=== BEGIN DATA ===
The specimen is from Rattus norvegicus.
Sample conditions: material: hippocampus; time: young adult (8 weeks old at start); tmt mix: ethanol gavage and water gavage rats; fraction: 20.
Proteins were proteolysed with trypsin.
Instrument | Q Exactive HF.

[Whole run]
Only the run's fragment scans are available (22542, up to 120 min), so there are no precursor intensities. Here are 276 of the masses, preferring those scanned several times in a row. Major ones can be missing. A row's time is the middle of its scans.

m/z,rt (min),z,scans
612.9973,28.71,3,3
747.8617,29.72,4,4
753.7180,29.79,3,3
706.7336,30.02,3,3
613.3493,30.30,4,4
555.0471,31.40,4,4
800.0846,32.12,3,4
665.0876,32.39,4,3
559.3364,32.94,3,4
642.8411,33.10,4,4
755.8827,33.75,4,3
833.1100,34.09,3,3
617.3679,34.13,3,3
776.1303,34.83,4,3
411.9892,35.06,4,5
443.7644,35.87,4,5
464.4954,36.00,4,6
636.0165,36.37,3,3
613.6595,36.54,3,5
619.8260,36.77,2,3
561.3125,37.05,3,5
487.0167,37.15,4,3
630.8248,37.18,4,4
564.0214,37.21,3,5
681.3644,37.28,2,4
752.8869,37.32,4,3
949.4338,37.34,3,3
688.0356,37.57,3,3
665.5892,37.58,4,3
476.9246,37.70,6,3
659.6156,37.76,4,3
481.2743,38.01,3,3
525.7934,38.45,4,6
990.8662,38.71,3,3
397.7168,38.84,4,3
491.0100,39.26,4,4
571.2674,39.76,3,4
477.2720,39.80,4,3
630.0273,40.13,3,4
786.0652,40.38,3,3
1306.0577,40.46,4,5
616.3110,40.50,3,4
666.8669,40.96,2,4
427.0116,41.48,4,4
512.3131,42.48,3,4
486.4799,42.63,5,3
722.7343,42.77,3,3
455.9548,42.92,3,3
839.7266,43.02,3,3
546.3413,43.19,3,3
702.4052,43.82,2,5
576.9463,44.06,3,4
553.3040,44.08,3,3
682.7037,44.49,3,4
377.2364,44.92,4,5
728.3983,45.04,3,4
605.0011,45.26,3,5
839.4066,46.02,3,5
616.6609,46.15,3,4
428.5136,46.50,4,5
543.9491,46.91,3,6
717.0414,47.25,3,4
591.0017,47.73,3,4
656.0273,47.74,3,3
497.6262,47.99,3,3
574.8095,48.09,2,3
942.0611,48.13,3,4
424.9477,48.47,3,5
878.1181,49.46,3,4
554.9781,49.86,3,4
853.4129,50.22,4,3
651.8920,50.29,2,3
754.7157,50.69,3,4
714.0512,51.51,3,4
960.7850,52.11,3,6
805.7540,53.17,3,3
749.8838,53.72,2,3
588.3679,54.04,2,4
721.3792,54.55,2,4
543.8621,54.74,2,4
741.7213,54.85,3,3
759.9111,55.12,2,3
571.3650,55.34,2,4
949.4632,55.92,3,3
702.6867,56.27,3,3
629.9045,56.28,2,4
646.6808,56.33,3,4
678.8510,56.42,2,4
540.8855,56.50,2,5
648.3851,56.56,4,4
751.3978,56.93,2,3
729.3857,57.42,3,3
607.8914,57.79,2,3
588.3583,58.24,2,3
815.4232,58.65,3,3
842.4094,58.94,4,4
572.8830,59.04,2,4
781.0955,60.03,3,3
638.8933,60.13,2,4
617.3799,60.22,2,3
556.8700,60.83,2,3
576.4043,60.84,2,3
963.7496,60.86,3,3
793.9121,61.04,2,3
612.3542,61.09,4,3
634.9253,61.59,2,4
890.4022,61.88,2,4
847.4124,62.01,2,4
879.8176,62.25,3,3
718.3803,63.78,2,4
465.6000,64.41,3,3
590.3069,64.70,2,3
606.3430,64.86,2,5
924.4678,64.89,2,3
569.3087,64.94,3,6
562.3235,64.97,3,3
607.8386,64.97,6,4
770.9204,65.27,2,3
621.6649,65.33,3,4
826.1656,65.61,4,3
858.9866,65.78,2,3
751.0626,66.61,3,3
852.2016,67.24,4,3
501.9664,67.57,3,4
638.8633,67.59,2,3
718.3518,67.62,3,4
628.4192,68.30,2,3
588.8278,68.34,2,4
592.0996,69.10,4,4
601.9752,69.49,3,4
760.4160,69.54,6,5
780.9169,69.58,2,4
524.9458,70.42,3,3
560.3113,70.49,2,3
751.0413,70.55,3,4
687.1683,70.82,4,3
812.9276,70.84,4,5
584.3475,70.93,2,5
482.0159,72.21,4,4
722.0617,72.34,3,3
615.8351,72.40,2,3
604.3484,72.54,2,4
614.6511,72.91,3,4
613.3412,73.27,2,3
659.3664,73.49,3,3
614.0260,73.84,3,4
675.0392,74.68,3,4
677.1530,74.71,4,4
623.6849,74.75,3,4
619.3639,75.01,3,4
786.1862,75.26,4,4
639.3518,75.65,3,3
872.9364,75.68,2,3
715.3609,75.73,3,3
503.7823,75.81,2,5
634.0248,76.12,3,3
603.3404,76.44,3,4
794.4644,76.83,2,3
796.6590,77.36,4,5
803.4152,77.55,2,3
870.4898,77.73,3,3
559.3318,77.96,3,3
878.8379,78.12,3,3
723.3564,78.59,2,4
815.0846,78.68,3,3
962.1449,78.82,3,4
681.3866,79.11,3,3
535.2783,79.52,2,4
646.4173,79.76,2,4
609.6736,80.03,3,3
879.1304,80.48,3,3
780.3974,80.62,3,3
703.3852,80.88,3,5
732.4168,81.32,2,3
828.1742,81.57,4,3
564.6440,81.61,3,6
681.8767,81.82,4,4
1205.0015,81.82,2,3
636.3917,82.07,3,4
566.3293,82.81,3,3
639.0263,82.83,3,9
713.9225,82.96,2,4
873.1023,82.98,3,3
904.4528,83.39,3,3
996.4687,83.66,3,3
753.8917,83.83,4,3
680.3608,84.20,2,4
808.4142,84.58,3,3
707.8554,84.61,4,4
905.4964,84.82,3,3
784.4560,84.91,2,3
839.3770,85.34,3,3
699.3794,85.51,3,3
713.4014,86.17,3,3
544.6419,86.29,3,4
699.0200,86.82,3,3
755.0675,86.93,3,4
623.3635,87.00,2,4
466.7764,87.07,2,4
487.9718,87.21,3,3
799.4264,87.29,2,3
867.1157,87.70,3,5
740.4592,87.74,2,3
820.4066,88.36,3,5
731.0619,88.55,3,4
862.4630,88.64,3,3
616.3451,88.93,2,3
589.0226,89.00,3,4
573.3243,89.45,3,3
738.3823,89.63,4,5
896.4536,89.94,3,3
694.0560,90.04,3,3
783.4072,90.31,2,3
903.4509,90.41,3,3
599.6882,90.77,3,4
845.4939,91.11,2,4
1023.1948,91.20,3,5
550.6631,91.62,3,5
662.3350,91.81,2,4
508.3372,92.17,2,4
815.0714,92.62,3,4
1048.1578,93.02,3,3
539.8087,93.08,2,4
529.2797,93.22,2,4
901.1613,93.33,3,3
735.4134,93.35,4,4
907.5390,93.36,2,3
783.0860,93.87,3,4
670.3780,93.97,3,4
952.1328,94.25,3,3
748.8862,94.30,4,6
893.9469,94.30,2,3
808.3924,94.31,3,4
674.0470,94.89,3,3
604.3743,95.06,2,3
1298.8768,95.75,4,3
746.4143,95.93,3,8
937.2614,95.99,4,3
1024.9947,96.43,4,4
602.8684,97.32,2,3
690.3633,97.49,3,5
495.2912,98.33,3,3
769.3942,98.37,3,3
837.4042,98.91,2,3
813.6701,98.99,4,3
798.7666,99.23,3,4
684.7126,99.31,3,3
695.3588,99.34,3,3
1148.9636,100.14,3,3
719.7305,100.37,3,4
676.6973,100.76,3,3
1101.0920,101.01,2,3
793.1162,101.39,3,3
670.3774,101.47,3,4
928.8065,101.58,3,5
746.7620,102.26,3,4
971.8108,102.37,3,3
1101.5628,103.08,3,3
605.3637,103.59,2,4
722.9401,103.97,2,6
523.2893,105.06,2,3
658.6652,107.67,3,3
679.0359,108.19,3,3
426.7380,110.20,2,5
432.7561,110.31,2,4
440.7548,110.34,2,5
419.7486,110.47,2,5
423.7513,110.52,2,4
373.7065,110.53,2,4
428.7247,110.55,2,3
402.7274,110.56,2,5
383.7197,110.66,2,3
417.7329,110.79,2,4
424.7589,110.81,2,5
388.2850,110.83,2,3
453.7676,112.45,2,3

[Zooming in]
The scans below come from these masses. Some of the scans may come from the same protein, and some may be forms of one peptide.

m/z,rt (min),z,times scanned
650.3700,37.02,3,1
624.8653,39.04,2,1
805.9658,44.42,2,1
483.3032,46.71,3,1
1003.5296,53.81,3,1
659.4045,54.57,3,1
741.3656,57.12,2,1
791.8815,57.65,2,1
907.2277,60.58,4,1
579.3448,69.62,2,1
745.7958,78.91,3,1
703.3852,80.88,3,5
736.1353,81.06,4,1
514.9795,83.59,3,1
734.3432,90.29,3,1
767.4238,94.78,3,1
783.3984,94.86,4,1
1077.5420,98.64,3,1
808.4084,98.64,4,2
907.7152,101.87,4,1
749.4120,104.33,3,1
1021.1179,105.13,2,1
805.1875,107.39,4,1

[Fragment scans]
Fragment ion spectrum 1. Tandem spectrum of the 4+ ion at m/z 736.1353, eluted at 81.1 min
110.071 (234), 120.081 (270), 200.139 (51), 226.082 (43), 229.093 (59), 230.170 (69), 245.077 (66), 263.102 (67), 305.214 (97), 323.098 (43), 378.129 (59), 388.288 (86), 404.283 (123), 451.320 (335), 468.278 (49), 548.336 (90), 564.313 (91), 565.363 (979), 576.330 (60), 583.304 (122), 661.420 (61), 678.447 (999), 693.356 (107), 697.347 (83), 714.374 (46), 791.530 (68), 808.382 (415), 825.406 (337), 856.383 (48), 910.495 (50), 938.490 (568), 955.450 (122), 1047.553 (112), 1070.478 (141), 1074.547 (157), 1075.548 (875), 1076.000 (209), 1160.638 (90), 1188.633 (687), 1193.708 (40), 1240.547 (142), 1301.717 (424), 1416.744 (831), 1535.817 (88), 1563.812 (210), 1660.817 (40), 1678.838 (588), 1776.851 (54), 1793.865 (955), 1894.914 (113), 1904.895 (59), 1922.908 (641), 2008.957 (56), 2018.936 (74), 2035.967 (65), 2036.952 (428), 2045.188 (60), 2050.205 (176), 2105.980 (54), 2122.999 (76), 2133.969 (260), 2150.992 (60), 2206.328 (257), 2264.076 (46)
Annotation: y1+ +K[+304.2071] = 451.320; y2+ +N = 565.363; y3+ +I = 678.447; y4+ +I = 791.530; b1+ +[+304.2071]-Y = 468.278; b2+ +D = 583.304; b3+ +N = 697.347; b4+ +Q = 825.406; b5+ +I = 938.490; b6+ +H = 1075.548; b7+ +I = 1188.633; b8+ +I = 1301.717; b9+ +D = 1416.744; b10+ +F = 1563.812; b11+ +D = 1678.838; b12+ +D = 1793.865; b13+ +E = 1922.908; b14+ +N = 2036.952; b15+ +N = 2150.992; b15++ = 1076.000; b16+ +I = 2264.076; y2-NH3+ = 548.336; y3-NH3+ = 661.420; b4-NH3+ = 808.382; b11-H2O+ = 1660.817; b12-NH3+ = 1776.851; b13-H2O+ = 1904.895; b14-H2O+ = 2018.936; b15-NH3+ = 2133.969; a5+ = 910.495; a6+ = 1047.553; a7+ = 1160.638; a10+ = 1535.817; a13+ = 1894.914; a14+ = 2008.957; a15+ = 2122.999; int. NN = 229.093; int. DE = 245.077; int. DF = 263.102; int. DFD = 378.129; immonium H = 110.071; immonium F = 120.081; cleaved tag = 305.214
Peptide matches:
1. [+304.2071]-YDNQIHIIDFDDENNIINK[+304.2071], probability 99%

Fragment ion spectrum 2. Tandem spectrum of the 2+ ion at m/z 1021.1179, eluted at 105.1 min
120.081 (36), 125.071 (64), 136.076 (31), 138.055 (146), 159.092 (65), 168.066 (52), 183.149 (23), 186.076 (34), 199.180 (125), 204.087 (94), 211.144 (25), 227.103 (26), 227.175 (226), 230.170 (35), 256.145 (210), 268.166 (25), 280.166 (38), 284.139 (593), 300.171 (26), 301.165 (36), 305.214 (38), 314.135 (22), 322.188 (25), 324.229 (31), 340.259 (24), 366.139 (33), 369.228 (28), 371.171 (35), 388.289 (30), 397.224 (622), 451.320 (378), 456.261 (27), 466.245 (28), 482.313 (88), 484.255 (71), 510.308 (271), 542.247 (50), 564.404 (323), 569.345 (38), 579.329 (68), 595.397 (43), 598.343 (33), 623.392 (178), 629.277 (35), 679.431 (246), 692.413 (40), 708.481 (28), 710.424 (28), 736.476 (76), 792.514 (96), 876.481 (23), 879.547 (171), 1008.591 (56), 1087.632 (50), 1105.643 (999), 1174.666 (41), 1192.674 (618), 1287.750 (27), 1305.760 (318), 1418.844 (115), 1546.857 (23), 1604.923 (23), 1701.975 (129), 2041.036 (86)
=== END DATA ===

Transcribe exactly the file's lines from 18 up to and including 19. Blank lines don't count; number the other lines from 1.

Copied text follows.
755.8827,33.75,4,3
833.1100,34.09,3,3